ANSWER: The act of sharing nude and explicit images or messages via text on a cell phone is called sexting. Warren County, Ohio, prosecutor Rachel Hutzel states the problem clearly: “We are watching a collision course between technology and teen judgment. We’ve got to protect kids from this technology. They don’t get it, but we do.”
Your granddaughter has become a victim of abusive behavior, and her willingness to confide in you is a plea for guidance. You are right to take this behavior seriously, as the implications are far reaching.
One underage girl who posted nude photos of herself has been arrested for child pornography. Another, who finally gave in and sent her boyfriend a nude photo, was publicly humiliated after they broke up and he sent the photo to hundreds of other people as retribution. A third girl, caught in a similar situation, committed suicide.
A recent study by the National Campaign to Prevent Teen and Unplanned Pregnancy reports that one in five teenage girls say they’ve posted nude or seminude images of themselves online. (It is reported that 40 percent of teenage boys have seen at least one nude photo of a classmate.) Most kids, titilated by sexual attention, are naive about the ramifications of their behavior.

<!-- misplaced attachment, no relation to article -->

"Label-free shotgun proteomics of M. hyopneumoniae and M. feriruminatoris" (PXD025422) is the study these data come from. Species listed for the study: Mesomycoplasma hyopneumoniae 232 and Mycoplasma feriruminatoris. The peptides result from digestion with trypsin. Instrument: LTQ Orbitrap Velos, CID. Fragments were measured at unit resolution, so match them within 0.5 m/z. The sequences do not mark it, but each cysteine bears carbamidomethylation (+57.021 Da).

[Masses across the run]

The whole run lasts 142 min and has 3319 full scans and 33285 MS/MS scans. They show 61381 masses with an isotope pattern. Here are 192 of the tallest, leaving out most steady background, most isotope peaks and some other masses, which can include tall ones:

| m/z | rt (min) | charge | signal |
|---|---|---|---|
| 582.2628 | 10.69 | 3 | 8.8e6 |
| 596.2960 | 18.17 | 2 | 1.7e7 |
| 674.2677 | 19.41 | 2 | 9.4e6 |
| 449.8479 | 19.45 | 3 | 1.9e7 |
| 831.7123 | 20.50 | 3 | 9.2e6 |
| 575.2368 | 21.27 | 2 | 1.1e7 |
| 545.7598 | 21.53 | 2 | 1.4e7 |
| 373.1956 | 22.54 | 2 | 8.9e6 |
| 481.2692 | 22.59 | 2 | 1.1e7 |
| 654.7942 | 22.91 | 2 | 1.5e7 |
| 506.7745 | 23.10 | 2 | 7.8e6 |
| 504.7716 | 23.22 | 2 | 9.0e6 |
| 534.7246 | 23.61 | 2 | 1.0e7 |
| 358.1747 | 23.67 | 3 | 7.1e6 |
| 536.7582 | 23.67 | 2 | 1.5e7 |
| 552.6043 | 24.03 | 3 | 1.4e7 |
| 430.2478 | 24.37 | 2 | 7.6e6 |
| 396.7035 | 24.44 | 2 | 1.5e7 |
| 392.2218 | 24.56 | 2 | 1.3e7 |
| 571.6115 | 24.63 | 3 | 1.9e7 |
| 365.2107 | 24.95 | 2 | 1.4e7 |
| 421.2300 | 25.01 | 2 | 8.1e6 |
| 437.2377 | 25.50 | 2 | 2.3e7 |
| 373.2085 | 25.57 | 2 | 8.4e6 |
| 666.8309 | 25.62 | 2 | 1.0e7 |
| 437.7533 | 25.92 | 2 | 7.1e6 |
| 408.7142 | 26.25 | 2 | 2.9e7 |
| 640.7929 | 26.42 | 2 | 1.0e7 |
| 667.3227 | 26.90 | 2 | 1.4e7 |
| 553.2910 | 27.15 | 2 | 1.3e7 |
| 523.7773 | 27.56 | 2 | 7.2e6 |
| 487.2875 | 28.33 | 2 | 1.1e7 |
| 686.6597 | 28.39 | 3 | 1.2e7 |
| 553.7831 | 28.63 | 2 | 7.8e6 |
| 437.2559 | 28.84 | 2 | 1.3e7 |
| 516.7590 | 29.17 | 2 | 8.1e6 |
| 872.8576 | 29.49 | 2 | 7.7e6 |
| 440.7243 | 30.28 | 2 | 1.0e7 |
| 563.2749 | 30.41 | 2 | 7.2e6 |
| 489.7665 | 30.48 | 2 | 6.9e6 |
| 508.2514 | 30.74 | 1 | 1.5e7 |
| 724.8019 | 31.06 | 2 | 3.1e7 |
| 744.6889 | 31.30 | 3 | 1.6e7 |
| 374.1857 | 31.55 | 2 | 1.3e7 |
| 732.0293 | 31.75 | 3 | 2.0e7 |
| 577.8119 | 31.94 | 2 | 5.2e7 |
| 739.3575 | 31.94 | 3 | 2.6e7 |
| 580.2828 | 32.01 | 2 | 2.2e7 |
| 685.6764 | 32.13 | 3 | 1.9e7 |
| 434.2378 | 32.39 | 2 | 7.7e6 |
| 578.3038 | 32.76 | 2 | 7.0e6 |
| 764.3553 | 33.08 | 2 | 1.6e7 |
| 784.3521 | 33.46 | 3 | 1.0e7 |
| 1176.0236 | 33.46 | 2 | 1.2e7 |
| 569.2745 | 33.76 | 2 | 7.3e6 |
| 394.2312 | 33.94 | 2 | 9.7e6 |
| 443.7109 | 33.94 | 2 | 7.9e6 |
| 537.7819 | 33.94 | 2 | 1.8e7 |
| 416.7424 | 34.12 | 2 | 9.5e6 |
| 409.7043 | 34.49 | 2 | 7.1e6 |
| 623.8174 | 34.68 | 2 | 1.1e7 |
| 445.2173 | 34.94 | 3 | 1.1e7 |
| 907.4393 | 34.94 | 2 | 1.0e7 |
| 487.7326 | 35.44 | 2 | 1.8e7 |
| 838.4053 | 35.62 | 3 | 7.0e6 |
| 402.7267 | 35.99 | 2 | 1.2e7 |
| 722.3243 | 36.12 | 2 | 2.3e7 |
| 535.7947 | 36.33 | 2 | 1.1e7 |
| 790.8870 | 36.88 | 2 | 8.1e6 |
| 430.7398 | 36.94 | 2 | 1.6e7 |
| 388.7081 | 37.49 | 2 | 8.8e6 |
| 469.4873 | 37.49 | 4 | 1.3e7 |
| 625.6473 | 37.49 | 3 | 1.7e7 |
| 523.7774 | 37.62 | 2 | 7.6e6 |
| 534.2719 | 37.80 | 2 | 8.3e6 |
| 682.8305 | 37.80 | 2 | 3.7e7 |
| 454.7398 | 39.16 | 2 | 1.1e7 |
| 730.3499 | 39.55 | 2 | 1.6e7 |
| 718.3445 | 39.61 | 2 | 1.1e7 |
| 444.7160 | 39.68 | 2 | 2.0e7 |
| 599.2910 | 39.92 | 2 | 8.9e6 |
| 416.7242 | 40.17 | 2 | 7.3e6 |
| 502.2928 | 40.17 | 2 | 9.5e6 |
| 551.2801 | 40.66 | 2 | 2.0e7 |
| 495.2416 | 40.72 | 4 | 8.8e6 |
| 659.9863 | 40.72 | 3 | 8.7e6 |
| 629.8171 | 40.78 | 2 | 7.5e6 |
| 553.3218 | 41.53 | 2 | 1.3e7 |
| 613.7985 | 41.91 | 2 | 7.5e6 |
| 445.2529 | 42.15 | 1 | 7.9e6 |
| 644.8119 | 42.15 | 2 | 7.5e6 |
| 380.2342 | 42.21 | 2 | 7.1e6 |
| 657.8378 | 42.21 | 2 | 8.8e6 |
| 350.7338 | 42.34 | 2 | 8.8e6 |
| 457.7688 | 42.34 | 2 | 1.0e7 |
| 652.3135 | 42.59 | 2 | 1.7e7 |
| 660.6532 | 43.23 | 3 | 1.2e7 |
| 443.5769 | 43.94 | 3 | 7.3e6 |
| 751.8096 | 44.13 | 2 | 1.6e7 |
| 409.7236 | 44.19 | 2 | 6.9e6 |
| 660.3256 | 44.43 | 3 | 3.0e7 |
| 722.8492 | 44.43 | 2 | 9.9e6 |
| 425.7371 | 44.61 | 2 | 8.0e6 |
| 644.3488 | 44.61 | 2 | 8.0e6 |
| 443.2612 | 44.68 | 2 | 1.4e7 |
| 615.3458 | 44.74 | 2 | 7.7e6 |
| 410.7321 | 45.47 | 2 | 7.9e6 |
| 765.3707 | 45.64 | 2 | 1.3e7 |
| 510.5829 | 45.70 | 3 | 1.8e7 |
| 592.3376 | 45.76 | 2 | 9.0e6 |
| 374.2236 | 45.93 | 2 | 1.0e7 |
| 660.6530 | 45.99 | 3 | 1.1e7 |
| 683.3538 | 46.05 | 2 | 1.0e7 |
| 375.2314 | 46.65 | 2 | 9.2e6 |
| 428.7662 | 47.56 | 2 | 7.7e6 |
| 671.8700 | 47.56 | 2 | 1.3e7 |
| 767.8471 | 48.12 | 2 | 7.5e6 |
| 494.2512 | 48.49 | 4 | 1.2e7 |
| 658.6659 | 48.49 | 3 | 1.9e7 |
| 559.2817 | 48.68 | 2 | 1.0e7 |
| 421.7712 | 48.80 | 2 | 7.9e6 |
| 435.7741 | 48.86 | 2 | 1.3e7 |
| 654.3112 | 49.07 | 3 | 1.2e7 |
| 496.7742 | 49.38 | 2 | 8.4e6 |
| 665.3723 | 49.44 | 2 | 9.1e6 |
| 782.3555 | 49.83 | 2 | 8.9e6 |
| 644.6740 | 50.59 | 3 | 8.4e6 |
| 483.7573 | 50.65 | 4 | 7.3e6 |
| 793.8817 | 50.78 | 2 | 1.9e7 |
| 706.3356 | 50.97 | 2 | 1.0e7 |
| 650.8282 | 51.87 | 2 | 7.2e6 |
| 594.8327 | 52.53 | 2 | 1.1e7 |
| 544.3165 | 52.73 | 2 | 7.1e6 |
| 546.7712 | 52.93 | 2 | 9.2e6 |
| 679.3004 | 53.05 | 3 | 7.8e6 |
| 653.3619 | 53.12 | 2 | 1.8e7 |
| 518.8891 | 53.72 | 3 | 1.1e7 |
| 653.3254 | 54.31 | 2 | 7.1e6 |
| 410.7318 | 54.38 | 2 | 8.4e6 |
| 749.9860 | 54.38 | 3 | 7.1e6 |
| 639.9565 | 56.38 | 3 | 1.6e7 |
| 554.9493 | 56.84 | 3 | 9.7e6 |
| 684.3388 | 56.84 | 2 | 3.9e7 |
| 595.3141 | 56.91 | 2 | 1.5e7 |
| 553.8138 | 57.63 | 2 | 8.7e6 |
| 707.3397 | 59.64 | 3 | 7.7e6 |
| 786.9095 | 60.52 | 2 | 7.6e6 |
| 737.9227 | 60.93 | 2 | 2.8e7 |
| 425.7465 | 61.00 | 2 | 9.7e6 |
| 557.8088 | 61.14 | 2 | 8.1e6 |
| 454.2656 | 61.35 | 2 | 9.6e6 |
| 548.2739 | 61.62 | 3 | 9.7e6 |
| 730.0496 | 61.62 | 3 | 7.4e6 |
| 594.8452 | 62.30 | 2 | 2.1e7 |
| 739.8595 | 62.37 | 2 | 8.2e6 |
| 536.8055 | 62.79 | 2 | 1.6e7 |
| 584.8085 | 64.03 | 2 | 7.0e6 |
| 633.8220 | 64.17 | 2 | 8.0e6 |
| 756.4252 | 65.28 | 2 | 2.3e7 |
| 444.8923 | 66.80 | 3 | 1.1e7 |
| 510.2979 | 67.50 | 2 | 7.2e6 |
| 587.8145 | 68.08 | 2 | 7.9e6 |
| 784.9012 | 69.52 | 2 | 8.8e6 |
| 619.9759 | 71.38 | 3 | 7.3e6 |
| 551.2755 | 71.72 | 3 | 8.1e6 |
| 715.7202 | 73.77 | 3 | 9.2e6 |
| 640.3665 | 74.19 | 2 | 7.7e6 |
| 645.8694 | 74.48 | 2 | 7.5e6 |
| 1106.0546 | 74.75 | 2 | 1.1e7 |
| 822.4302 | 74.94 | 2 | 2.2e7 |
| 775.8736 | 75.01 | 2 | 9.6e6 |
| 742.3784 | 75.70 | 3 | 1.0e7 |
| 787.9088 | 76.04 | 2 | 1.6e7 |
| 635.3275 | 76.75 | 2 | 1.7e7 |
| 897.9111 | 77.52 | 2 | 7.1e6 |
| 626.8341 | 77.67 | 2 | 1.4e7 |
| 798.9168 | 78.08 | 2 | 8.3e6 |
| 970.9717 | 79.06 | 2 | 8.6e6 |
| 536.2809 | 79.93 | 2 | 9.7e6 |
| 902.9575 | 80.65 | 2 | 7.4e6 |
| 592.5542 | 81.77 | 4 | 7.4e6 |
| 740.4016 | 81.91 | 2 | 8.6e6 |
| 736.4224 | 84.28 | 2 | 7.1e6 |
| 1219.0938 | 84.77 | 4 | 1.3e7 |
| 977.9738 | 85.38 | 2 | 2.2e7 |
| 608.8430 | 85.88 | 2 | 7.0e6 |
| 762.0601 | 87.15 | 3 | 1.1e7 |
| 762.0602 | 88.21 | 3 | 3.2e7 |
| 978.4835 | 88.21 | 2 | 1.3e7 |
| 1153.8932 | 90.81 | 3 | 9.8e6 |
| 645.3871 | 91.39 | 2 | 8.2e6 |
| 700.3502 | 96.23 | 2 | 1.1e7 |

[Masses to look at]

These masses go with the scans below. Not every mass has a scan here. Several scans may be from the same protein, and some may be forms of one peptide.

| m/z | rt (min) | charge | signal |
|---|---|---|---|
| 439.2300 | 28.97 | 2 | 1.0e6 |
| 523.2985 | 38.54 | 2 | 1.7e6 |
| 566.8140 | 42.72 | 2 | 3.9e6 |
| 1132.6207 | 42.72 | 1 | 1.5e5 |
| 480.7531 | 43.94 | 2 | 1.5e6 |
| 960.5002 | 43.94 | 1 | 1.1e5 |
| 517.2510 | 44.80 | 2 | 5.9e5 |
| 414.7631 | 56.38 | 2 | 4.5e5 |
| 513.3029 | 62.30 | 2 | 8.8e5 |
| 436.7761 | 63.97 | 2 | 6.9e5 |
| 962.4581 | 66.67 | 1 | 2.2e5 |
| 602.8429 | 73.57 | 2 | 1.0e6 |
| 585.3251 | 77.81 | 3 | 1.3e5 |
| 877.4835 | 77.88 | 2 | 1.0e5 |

As a grandmother, you need to help Lauren to find the courage to tell her parents. They must be aware, supportive and vigilant.
This is also an opportunity for you to educate yourself and your granddaughter about the dangers of sexting. Explain that her boyfriend’s relentless demands are cyberbullying, and that if her feelings were important to him, if he respected her, he would stop making inappropriate demands. It is likely he says such timeworn cliches – from our own pasts – as “If you loved me, you would do this for me,” a duplicitous message that confuses a 15-year-old girl.
Remind Lauren that “love” has nothing to do with it. Further, if she were to give him compromising photos, she would have no control over how they were used, now or in the future. Also, sending nude pictures of a minor (her) over the Internet is illegal.
Keep talking to her. Refrain from criticism or probing questions (“Who else is doing this?” “Do their parents know?”) that will hurt or frighten her into silence.
Most of all, encourage her to protect herself by taking the social risk of saying, “No.”